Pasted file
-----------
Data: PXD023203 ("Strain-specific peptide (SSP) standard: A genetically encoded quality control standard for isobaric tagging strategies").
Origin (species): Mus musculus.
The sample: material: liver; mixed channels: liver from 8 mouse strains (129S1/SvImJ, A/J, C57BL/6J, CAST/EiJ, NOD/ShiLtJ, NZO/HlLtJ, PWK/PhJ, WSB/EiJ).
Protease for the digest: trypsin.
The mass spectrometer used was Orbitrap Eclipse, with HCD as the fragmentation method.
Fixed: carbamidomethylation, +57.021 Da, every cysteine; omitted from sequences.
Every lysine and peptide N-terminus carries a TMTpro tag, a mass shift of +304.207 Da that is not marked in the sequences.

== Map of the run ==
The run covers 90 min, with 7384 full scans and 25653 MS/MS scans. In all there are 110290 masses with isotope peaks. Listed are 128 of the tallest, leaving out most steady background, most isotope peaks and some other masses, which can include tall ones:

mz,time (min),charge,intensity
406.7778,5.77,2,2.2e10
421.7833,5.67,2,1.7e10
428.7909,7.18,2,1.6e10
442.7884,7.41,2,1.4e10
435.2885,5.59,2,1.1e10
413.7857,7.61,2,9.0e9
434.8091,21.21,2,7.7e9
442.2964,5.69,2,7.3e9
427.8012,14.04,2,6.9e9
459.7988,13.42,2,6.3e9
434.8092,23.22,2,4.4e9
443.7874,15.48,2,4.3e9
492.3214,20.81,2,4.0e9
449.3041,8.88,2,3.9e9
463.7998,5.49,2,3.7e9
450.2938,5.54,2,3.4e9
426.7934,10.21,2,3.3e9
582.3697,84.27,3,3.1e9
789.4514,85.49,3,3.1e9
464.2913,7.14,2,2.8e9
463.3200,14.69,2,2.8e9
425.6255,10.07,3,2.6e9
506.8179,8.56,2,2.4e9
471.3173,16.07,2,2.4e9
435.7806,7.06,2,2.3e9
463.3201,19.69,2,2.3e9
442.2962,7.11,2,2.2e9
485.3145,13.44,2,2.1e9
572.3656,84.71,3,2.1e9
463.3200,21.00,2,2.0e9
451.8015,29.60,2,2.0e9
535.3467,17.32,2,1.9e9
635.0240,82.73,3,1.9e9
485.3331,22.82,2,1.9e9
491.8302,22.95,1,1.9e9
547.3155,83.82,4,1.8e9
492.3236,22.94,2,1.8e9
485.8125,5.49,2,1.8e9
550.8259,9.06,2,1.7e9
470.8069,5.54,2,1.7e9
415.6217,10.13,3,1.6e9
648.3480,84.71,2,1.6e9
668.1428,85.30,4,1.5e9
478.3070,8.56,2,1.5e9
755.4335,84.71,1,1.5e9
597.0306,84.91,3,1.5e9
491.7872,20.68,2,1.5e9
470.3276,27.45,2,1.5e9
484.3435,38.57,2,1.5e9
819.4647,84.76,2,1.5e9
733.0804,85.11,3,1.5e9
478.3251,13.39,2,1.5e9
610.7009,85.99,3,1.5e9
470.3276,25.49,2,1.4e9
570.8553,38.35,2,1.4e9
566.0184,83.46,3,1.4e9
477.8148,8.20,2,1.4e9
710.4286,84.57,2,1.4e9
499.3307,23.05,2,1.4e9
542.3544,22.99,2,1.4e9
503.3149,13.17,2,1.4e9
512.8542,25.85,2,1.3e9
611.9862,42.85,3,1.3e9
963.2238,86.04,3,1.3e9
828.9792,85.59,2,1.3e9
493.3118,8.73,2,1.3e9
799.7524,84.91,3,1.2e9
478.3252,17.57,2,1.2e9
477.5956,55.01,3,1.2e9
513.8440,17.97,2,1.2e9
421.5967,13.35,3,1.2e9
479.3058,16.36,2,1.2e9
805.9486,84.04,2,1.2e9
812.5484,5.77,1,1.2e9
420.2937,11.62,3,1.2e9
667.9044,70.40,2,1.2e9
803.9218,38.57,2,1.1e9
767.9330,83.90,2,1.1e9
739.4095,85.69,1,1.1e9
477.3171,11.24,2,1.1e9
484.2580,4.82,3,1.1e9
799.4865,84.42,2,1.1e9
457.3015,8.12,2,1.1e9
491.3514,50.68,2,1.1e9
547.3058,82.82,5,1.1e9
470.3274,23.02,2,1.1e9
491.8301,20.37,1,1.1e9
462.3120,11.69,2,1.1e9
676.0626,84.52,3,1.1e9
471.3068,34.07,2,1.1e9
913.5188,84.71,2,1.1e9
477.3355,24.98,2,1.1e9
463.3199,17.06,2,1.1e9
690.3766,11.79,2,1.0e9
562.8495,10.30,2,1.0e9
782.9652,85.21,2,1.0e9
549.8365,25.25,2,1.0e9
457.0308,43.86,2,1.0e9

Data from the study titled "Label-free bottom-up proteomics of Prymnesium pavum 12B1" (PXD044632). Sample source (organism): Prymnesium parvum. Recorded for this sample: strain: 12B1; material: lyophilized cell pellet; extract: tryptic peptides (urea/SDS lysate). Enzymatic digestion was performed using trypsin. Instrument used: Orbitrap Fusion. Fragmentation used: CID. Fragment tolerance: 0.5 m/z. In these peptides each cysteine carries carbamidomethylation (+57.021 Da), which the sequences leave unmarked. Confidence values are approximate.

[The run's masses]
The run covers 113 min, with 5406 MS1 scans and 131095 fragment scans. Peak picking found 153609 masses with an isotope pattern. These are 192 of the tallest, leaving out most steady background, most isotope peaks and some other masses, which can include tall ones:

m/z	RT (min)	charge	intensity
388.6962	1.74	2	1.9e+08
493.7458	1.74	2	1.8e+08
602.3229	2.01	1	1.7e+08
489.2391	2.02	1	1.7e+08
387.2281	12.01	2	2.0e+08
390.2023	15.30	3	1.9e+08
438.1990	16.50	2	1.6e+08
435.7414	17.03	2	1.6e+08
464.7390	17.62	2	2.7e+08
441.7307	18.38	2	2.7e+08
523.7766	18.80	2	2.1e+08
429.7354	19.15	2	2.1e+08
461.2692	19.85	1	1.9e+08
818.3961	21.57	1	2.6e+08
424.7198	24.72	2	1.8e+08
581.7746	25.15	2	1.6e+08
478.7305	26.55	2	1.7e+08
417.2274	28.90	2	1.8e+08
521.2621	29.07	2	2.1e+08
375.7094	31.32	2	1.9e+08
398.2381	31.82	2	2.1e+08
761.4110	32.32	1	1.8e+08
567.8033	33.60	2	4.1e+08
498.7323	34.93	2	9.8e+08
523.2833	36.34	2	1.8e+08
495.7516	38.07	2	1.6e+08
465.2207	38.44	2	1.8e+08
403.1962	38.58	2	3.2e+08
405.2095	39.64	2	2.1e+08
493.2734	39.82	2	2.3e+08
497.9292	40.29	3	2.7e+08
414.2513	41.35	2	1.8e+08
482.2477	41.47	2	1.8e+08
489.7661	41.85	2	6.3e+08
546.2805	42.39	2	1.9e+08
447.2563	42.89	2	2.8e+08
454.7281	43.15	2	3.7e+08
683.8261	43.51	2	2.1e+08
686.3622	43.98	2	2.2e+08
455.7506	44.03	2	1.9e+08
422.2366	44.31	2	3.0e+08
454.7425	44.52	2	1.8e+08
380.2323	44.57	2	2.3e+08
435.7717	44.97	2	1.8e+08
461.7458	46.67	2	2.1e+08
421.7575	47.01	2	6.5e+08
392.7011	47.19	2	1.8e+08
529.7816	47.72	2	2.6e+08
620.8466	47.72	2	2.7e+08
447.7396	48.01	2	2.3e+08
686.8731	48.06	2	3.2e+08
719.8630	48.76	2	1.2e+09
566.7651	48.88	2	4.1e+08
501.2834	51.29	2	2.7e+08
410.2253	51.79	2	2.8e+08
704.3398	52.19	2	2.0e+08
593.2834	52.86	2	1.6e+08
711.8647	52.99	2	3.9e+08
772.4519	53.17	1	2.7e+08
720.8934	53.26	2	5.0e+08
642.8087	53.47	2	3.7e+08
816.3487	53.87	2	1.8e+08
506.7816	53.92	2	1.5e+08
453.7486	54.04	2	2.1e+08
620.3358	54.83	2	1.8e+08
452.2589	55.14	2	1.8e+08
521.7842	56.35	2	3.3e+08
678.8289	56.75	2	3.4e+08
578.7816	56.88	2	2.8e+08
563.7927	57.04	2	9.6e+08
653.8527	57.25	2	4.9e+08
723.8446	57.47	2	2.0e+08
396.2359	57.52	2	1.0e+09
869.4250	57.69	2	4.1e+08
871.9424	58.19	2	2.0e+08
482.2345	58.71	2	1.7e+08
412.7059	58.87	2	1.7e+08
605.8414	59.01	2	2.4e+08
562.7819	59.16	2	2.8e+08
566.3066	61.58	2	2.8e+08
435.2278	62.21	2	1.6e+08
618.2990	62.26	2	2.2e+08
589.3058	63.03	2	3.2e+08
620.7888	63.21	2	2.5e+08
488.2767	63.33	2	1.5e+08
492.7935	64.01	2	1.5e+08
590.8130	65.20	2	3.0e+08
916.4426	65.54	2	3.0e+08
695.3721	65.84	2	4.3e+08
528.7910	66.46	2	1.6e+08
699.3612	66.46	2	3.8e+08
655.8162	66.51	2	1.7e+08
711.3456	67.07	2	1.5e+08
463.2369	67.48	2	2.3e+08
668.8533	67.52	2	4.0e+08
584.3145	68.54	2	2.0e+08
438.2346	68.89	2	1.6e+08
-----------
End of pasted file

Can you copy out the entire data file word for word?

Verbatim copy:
Data: PXD023203 ("Strain-specific peptide (SSP) standard: A genetically encoded quality control standard for isobaric tagging strategies").
Origin (species): Mus musculus.
The sample: material: liver; mixed channels: liver from 8 mouse strains (129S1/SvImJ, A/J, C57BL/6J, CAST/EiJ, NOD/ShiLtJ, NZO/HlLtJ, PWK/PhJ, WSB/EiJ).
Protease for the digest: trypsin.
The mass spectrometer used was Orbitrap Eclipse, with HCD as the fragmentation method.
Fixed: carbamidomethylation, +57.021 Da, every cysteine; omitted from sequences.
Every lysine and peptide N-terminus carries a TMTpro tag, a mass shift of +304.207 Da that is not marked in the sequences.

== Map of the run ==
The run covers 90 min, with 7384 full scans and 25653 MS/MS scans. In all there are 110290 masses with isotope peaks. Listed are 128 of the tallest, leaving out most steady background, most isotope peaks and some other masses, which can include tall ones:

mz,time (min),charge,intensity
406.7778,5.77,2,2.2e10
421.7833,5.67,2,1.7e10
428.7909,7.18,2,1.6e10
442.7884,7.41,2,1.4e10
435.2885,5.59,2,1.1e10
413.7857,7.61,2,9.0e9
434.8091,21.21,2,7.7e9
442.2964,5.69,2,7.3e9
427.8012,14.04,2,6.9e9
459.7988,13.42,2,6.3e9
434.8092,23.22,2,4.4e9
443.7874,15.48,2,4.3e9
492.3214,20.81,2,4.0e9
449.3041,8.88,2,3.9e9
463.7998,5.49,2,3.7e9
450.2938,5.54,2,3.4e9
426.7934,10.21,2,3.3e9
582.3697,84.27,3,3.1e9
789.4514,85.49,3,3.1e9
464.2913,7.14,2,2.8e9
463.3200,14.69,2,2.8e9
425.6255,10.07,3,2.6e9
506.8179,8.56,2,2.4e9
471.3173,16.07,2,2.4e9
435.7806,7.06,2,2.3e9
463.3201,19.69,2,2.3e9
442.2962,7.11,2,2.2e9
485.3145,13.44,2,2.1e9
572.3656,84.71,3,2.1e9
463.3200,21.00,2,2.0e9
451.8015,29.60,2,2.0e9
535.3467,17.32,2,1.9e9
635.0240,82.73,3,1.9e9
485.3331,22.82,2,1.9e9
491.8302,22.95,1,1.9e9
547.3155,83.82,4,1.8e9
492.3236,22.94,2,1.8e9
485.8125,5.49,2,1.8e9
550.8259,9.06,2,1.7e9
470.8069,5.54,2,1.7e9
415.6217,10.13,3,1.6e9
648.3480,84.71,2,1.6e9
668.1428,85.30,4,1.5e9
478.3070,8.56,2,1.5e9
755.4335,84.71,1,1.5e9
597.0306,84.91,3,1.5e9
491.7872,20.68,2,1.5e9
470.3276,27.45,2,1.5e9
484.3435,38.57,2,1.5e9
819.4647,84.76,2,1.5e9
733.0804,85.11,3,1.5e9
478.3251,13.39,2,1.5e9
610.7009,85.99,3,1.5e9
470.3276,25.49,2,1.4e9
570.8553,38.35,2,1.4e9
566.0184,83.46,3,1.4e9
477.8148,8.20,2,1.4e9
710.4286,84.57,2,1.4e9
499.3307,23.05,2,1.4e9
542.3544,22.99,2,1.4e9
503.3149,13.17,2,1.4e9
512.8542,25.85,2,1.3e9
611.9862,42.85,3,1.3e9
963.2238,86.04,3,1.3e9
828.9792,85.59,2,1.3e9
493.3118,8.73,2,1.3e9
799.7524,84.91,3,1.2e9
478.3252,17.57,2,1.2e9
477.5956,55.01,3,1.2e9
513.8440,17.97,2,1.2e9
421.5967,13.35,3,1.2e9
479.3058,16.36,2,1.2e9
805.9486,84.04,2,1.2e9
812.5484,5.77,1,1.2e9
420.2937,11.62,3,1.2e9
667.9044,70.40,2,1.2e9
803.9218,38.57,2,1.1e9
767.9330,83.90,2,1.1e9
739.4095,85.69,1,1.1e9
477.3171,11.24,2,1.1e9
484.2580,4.82,3,1.1e9
799.4865,84.42,2,1.1e9
457.3015,8.12,2,1.1e9
491.3514,50.68,2,1.1e9
547.3058,82.82,5,1.1e9
470.3274,23.02,2,1.1e9
491.8301,20.37,1,1.1e9
462.3120,11.69,2,1.1e9
676.0626,84.52,3,1.1e9
471.3068,34.07,2,1.1e9
913.5188,84.71,2,1.1e9
477.3355,24.98,2,1.1e9
463.3199,17.06,2,1.1e9
690.3766,11.79,2,1.0e9
562.8495,10.30,2,1.0e9
782.9652,85.21,2,1.0e9
549.8365,25.25,2,1.0e9
457.0308,43.86,2,1.0e9

Data from the study titled "Label-free bottom-up proteomics of Prymnesium pavum 12B1" (PXD044632). Sample source (organism): Prymnesium parvum. Recorded for this sample: strain: 12B1; material: lyophilized cell pellet; extract: tryptic peptides (urea/SDS lysate). Enzymatic digestion was performed using trypsin. Instrument used: Orbitrap Fusion. Fragmentation used: CID. Fragment tolerance: 0.5 m/z. In these peptides each cysteine carries carbamidomethylation (+57.021 Da), which the sequences leave unmarked. Confidence values are approximate.

[The run's masses]
The run covers 113 min, with 5406 MS1 scans and 131095 fragment scans. Peak picking found 153609 masses with an isotope pattern. These are 192 of the tallest, leaving out most steady background, most isotope peaks and some other masses, which can include tall ones:

m/z	RT (min)	charge	intensity
388.6962	1.74	2	1.9e+08
493.7458	1.74	2	1.8e+08
602.3229	2.01	1	1.7e+08
489.2391	2.02	1	1.7e+08
387.2281	12.01	2	2.0e+08
390.2023	15.30	3	1.9e+08
438.1990	16.50	2	1.6e+08
435.7414	17.03	2	1.6e+08
464.7390	17.62	2	2.7e+08
441.7307	18.38	2	2.7e+08
523.7766	18.80	2	2.1e+08
429.7354	19.15	2	2.1e+08
461.2692	19.85	1	1.9e+08
818.3961	21.57	1	2.6e+08
424.7198	24.72	2	1.8e+08
581.7746	25.15	2	1.6e+08
478.7305	26.55	2	1.7e+08
417.2274	28.90	2	1.8e+08
521.2621	29.07	2	2.1e+08
375.7094	31.32	2	1.9e+08
398.2381	31.82	2	2.1e+08
761.4110	32.32	1	1.8e+08
567.8033	33.60	2	4.1e+08
498.7323	34.93	2	9.8e+08
523.2833	36.34	2	1.8e+08
495.7516	38.07	2	1.6e+08
465.2207	38.44	2	1.8e+08
403.1962	38.58	2	3.2e+08
405.2095	39.64	2	2.1e+08
493.2734	39.82	2	2.3e+08
497.9292	40.29	3	2.7e+08
414.2513	41.35	2	1.8e+08
482.2477	41.47	2	1.8e+08
489.7661	41.85	2	6.3e+08
546.2805	42.39	2	1.9e+08
447.2563	42.89	2	2.8e+08
454.7281	43.15	2	3.7e+08
683.8261	43.51	2	2.1e+08
686.3622	43.98	2	2.2e+08
455.7506	44.03	2	1.9e+08
422.2366	44.31	2	3.0e+08
454.7425	44.52	2	1.8e+08
380.2323	44.57	2	2.3e+08
435.7717	44.97	2	1.8e+08
461.7458	46.67	2	2.1e+08
421.7575	47.01	2	6.5e+08
392.7011	47.19	2	1.8e+08
529.7816	47.72	2	2.6e+08
620.8466	47.72	2	2.7e+08
447.7396	48.01	2	2.3e+08
686.8731	48.06	2	3.2e+08
719.8630	48.76	2	1.2e+09
566.7651	48.88	2	4.1e+08
501.2834	51.29	2	2.7e+08
410.2253	51.79	2	2.8e+08
704.3398	52.19	2	2.0e+08
593.2834	52.86	2	1.6e+08
711.8647	52.99	2	3.9e+08
772.4519	53.17	1	2.7e+08
720.8934	53.26	2	5.0e+08
642.8087	53.47	2	3.7e+08
816.3487	53.87	2	1.8e+08
506.7816	53.92	2	1.5e+08
453.7486	54.04	2	2.1e+08
620.3358	54.83	2	1.8e+08
452.2589	55.14	2	1.8e+08
521.7842	56.35	2	3.3e+08
678.8289	56.75	2	3.4e+08
578.7816	56.88	2	2.8e+08
563.7927	57.04	2	9.6e+08
653.8527	57.25	2	4.9e+08
723.8446	57.47	2	2.0e+08
396.2359	57.52	2	1.0e+09
869.4250	57.69	2	4.1e+08
871.9424	58.19	2	2.0e+08
482.2345	58.71	2	1.7e+08
412.7059	58.87	2	1.7e+08
605.8414	59.01	2	2.4e+08
562.7819	59.16	2	2.8e+08
566.3066	61.58	2	2.8e+08
435.2278	62.21	2	1.6e+08
618.2990	62.26	2	2.2e+08
589.3058	63.03	2	3.2e+08
620.7888	63.21	2	2.5e+08
488.2767	63.33	2	1.5e+08
492.7935	64.01	2	1.5e+08
590.8130	65.20	2	3.0e+08
916.4426	65.54	2	3.0e+08
695.3721	65.84	2	4.3e+08
528.7910	66.46	2	1.6e+08
699.3612	66.46	2	3.8e+08
655.8162	66.51	2	1.7e+08
711.3456	67.07	2	1.5e+08
463.2369	67.48	2	2.3e+08
668.8533	67.52	2	4.0e+08
584.3145	68.54	2	2.0e+08
438.2346	68.89	2	1.6e+08